Plastic Surgery Marketing With a Lead Generation Focus
Is Your Plastic Surgery Website the Center of Your Marketing?
It should be. Internet marketing is now the most effective way to connect with new patients, and has the highest ROI for plastic surgeons–especially when high keyword rankings are achieved through organic SEO. Internet marketing is inbound, meaning that prospective patients contact you when their interests and needs are the highest.
Components of Effective Internet Marketing for Plastic Surgeons
- Search Visibility: First, you need to be visible on search engines like Google and Bing when someone does a query for a plastic surgeon on your area. Pay-per-click (PPC) advertising allows you to get top page placement quickly, and has the best visibility for searches on mobile devices. Search Engine Optimization (SEO) gets you traffic through free clicks, but takes longer to achieve page 1 ranking. SEO also ties into your local listings, which are important for geo-targeted searches.
- Ad copy and clickthrough rates: With visibility you have the opportunity to entice prospective patients to visit your website. All listings, both PPC and SEO, must be treated as important advertising copy that differentiate you from your competition. Ad copy must be A/B split tested to find the most effective messaging.
- Convertible website design. Your website is not just a place to provide information about your practice or procedures. For inbound marketing to work, site visitors have to take the all important act of reaching out to you. You have to give them a good reason to do so. A crisp value proposition that gets people to take notice and feel the time is now to act will get you more conversions and new patients.
Plastic Surgeon Marketing 360® is an all-in-one marketing solution that covers all of the components of online marketing for your practice. Not only do you get access to top-flight digital marketing software, you also get the expertise of a team of internet marketers and designers.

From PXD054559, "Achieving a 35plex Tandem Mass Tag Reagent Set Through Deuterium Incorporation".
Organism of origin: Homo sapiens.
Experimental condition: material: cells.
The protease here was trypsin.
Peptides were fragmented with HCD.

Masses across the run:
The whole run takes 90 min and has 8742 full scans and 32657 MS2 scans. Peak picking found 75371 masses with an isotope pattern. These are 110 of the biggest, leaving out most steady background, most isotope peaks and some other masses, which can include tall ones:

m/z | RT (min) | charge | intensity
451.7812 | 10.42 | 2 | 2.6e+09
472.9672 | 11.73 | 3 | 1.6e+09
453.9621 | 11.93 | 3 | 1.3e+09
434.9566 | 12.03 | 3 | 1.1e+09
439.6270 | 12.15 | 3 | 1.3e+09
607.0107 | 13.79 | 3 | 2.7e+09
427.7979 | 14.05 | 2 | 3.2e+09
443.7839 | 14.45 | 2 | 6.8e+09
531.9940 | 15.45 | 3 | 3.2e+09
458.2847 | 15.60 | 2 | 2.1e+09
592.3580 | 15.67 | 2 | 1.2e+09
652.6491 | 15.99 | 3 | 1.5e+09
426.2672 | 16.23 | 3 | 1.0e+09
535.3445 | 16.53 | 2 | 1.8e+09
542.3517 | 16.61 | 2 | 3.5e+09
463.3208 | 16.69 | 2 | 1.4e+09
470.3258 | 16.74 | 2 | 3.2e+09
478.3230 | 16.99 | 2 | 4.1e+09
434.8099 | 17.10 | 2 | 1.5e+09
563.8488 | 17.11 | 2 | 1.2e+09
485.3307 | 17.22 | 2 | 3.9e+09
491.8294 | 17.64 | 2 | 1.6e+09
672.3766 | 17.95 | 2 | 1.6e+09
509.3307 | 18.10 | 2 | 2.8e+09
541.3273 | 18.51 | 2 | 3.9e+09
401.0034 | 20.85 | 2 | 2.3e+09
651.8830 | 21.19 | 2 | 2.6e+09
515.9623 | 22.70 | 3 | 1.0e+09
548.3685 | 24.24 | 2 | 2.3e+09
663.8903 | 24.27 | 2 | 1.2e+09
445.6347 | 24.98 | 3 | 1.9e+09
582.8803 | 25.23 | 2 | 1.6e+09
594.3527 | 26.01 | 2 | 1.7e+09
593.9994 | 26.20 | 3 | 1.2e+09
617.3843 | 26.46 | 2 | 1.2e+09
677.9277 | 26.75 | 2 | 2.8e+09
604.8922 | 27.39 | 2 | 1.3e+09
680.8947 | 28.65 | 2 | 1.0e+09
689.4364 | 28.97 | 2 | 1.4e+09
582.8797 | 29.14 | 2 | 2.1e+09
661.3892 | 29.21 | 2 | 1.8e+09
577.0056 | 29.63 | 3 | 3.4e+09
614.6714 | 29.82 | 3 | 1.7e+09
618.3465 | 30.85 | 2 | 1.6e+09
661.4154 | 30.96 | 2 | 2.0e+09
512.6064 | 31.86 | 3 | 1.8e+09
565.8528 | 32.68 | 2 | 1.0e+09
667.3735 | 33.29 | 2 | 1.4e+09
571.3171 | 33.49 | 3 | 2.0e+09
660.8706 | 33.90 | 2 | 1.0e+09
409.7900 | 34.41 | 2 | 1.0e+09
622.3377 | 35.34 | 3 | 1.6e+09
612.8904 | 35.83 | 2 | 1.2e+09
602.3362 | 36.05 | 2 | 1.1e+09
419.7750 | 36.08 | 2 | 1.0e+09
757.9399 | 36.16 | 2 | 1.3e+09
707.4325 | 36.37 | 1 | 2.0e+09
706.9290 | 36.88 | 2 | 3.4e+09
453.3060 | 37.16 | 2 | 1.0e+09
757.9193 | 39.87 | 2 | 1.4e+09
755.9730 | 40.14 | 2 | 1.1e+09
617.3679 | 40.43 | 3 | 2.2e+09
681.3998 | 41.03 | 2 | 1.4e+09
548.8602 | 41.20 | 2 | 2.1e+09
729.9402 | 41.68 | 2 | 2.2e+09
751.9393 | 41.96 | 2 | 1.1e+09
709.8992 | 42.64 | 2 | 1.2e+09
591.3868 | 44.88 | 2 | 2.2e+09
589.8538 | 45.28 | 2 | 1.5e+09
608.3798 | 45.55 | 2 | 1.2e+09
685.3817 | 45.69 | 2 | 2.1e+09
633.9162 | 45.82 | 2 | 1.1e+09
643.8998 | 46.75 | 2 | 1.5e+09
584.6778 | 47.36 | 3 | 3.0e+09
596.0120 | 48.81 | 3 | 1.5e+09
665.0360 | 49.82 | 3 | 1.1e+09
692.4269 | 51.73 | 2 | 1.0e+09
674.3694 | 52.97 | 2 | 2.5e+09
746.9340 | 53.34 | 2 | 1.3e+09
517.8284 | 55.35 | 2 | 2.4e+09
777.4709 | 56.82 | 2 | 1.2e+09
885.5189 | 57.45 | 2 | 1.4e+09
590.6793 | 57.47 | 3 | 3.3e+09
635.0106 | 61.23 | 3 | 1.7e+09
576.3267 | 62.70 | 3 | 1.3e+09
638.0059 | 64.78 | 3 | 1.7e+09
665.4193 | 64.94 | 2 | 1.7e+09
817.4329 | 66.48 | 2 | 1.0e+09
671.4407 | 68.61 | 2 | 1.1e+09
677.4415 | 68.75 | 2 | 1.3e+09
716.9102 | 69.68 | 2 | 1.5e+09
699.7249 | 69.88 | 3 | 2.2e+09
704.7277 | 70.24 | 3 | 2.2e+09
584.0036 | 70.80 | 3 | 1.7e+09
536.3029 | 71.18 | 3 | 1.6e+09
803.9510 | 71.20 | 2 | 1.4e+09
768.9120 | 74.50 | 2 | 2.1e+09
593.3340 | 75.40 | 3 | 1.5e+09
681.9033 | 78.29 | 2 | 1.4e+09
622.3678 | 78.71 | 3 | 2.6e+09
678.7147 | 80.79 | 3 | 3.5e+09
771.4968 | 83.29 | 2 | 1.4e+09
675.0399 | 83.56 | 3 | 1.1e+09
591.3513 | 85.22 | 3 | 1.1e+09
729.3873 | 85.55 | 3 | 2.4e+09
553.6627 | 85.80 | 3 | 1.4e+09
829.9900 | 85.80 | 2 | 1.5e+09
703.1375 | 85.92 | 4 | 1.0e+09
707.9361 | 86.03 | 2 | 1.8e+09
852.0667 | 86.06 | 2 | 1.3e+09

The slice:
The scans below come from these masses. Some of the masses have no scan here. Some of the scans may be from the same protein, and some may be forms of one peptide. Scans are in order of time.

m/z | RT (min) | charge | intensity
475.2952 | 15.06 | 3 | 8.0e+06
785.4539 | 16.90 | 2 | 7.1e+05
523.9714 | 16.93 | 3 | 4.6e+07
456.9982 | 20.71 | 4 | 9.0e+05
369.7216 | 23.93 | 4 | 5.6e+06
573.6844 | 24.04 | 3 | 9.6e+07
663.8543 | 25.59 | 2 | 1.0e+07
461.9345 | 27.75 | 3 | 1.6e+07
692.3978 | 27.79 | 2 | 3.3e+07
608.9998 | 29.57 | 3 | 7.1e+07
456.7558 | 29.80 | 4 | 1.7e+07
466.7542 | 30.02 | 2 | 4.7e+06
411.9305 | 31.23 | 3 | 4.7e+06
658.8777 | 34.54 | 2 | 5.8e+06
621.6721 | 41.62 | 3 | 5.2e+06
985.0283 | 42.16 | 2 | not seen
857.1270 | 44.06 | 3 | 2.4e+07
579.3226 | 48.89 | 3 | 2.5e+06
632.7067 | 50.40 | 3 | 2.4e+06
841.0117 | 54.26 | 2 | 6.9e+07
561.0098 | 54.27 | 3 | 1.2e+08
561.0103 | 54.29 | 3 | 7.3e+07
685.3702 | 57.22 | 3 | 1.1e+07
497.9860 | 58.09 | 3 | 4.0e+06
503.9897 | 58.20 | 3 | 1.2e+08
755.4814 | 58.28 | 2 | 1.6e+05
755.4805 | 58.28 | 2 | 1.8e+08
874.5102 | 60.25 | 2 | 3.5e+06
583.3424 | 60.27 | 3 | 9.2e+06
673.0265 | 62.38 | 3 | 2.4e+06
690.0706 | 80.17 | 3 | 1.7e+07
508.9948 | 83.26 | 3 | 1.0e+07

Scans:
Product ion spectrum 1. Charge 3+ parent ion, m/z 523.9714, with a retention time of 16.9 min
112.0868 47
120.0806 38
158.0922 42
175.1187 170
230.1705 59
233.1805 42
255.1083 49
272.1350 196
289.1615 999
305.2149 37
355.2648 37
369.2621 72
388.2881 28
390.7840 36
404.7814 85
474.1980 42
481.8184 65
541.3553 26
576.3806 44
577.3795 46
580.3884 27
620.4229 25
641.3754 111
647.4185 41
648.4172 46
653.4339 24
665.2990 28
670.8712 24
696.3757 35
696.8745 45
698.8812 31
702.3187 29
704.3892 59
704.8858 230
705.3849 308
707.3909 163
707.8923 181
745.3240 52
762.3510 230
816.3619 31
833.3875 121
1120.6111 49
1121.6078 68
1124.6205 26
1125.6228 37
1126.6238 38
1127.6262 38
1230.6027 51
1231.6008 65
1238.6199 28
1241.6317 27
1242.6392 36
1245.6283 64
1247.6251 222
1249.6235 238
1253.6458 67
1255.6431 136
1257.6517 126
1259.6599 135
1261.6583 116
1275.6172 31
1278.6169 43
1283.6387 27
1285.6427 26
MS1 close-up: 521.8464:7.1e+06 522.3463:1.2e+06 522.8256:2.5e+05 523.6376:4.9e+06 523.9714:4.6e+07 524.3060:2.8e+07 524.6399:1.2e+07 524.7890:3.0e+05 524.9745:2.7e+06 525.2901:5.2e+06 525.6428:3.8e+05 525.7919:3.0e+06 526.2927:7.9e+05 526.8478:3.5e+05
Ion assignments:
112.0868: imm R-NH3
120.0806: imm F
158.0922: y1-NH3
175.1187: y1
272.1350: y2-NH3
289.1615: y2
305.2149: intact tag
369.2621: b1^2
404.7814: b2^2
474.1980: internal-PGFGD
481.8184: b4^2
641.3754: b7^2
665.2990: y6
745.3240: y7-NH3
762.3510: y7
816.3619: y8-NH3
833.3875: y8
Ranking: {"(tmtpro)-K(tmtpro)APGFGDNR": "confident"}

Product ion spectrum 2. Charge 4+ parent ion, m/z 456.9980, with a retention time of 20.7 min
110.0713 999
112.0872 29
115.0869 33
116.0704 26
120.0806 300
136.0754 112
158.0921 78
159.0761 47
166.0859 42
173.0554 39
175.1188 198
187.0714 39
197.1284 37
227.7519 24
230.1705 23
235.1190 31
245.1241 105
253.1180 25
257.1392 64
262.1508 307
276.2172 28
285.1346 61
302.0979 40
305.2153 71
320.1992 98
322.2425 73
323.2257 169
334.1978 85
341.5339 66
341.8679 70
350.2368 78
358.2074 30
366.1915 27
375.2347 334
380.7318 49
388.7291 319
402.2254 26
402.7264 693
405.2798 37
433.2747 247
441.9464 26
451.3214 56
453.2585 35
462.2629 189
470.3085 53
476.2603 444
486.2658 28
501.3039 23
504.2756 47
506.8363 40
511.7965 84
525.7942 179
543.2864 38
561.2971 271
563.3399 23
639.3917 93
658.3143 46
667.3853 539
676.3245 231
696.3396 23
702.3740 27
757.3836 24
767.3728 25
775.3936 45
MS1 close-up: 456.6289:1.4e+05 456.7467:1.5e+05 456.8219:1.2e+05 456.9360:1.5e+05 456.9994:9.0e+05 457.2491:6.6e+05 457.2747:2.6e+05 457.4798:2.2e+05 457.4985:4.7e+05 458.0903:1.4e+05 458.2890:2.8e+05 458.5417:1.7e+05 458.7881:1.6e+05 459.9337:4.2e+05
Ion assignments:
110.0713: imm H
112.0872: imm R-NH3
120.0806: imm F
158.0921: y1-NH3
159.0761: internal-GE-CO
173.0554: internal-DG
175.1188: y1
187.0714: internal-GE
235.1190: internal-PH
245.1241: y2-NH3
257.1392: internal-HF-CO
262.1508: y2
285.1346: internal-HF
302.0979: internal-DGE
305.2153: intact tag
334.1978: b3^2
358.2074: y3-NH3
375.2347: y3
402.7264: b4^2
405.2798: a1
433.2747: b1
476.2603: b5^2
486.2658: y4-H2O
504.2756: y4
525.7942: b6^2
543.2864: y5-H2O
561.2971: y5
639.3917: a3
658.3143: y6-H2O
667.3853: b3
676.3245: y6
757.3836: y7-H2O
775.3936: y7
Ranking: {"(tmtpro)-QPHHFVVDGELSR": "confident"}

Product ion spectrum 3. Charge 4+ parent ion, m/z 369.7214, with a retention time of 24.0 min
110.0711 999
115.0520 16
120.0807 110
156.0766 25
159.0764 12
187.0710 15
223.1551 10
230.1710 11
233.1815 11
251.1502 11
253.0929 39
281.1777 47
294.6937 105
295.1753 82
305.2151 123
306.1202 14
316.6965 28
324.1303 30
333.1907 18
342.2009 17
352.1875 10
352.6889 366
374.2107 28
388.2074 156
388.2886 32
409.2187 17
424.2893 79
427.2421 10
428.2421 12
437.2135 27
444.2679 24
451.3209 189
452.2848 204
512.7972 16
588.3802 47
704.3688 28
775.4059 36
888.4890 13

Importantly, we understand both the short and long term goals of plastic surgery marketing. We advertise to people who are looking to schedule a consultation immediately. But we also know many prospective patients will take months to make a decision. They research, check reviews, and take the time to look for a surgeon they feel they can trust. Our content creation, social media marketing, and email marketing keep you in front of people as they take the time to decide. You target both the types of prospective patient, advertising to those ready to go and branding to those taking their time.
Spend your time treating new patients instead of looking for them. Use Plastic Surgeon Marketing 360®.
As a plastic surgery practice, what’s your story? How do you tell it? What impact does it have on prospective patients?
“Brand storytelling” is a marketing buzzword you’ve probably heard. In an effort to use online content to market businesses, the idea of storytelling inevitably emerged.
Most people think of storytelling – even in the marketing context – as a fully developed piece with literary, dramatic elements. There is a plot line, protagonist, antagonist, dramatic climax, and resolution. Writing is crisp, elegant, and professional.
The problem is that most plastic surgery practices have neither the time or skill necessary to become engaging storytellers. Nor, perhaps, should they.
Brand storytelling is one where the “content” often suffers from too great a separation from “marketing”. Usually the stories are not interesting. But even when they are, do they serve their purpose in marketing the business?
Exceptional storytelling is difficult and time-consuming. It can be hard to justify and tie the effort to realistic lead-generation goals.
The appeal, however, is that people have more visceral, emotionally charged reactions to stories. Stories, by their nature, are personalized, surprising, intriguing and memorable. And when it comes to persuasion, provoking an emotional reaction is essential.
So how can you effectively weave the art of storytelling into your plastic surgery marketing content without becoming Stephen King? Here are some tips.
One of the main attributes of storytelling that must be included is personalizing the topic. A story is not about a cosmetic procedure itself, it’s about the patient and the impact the procedure had on them.
Personalizing medical topics helps you avoid dry, jargon-laced descriptions. It makes the results real so they can be experienced vicariously. This content seamlessly blends into testimonials, case studies, and reviews. It can be interjected into procedure descriptions or info about your practice.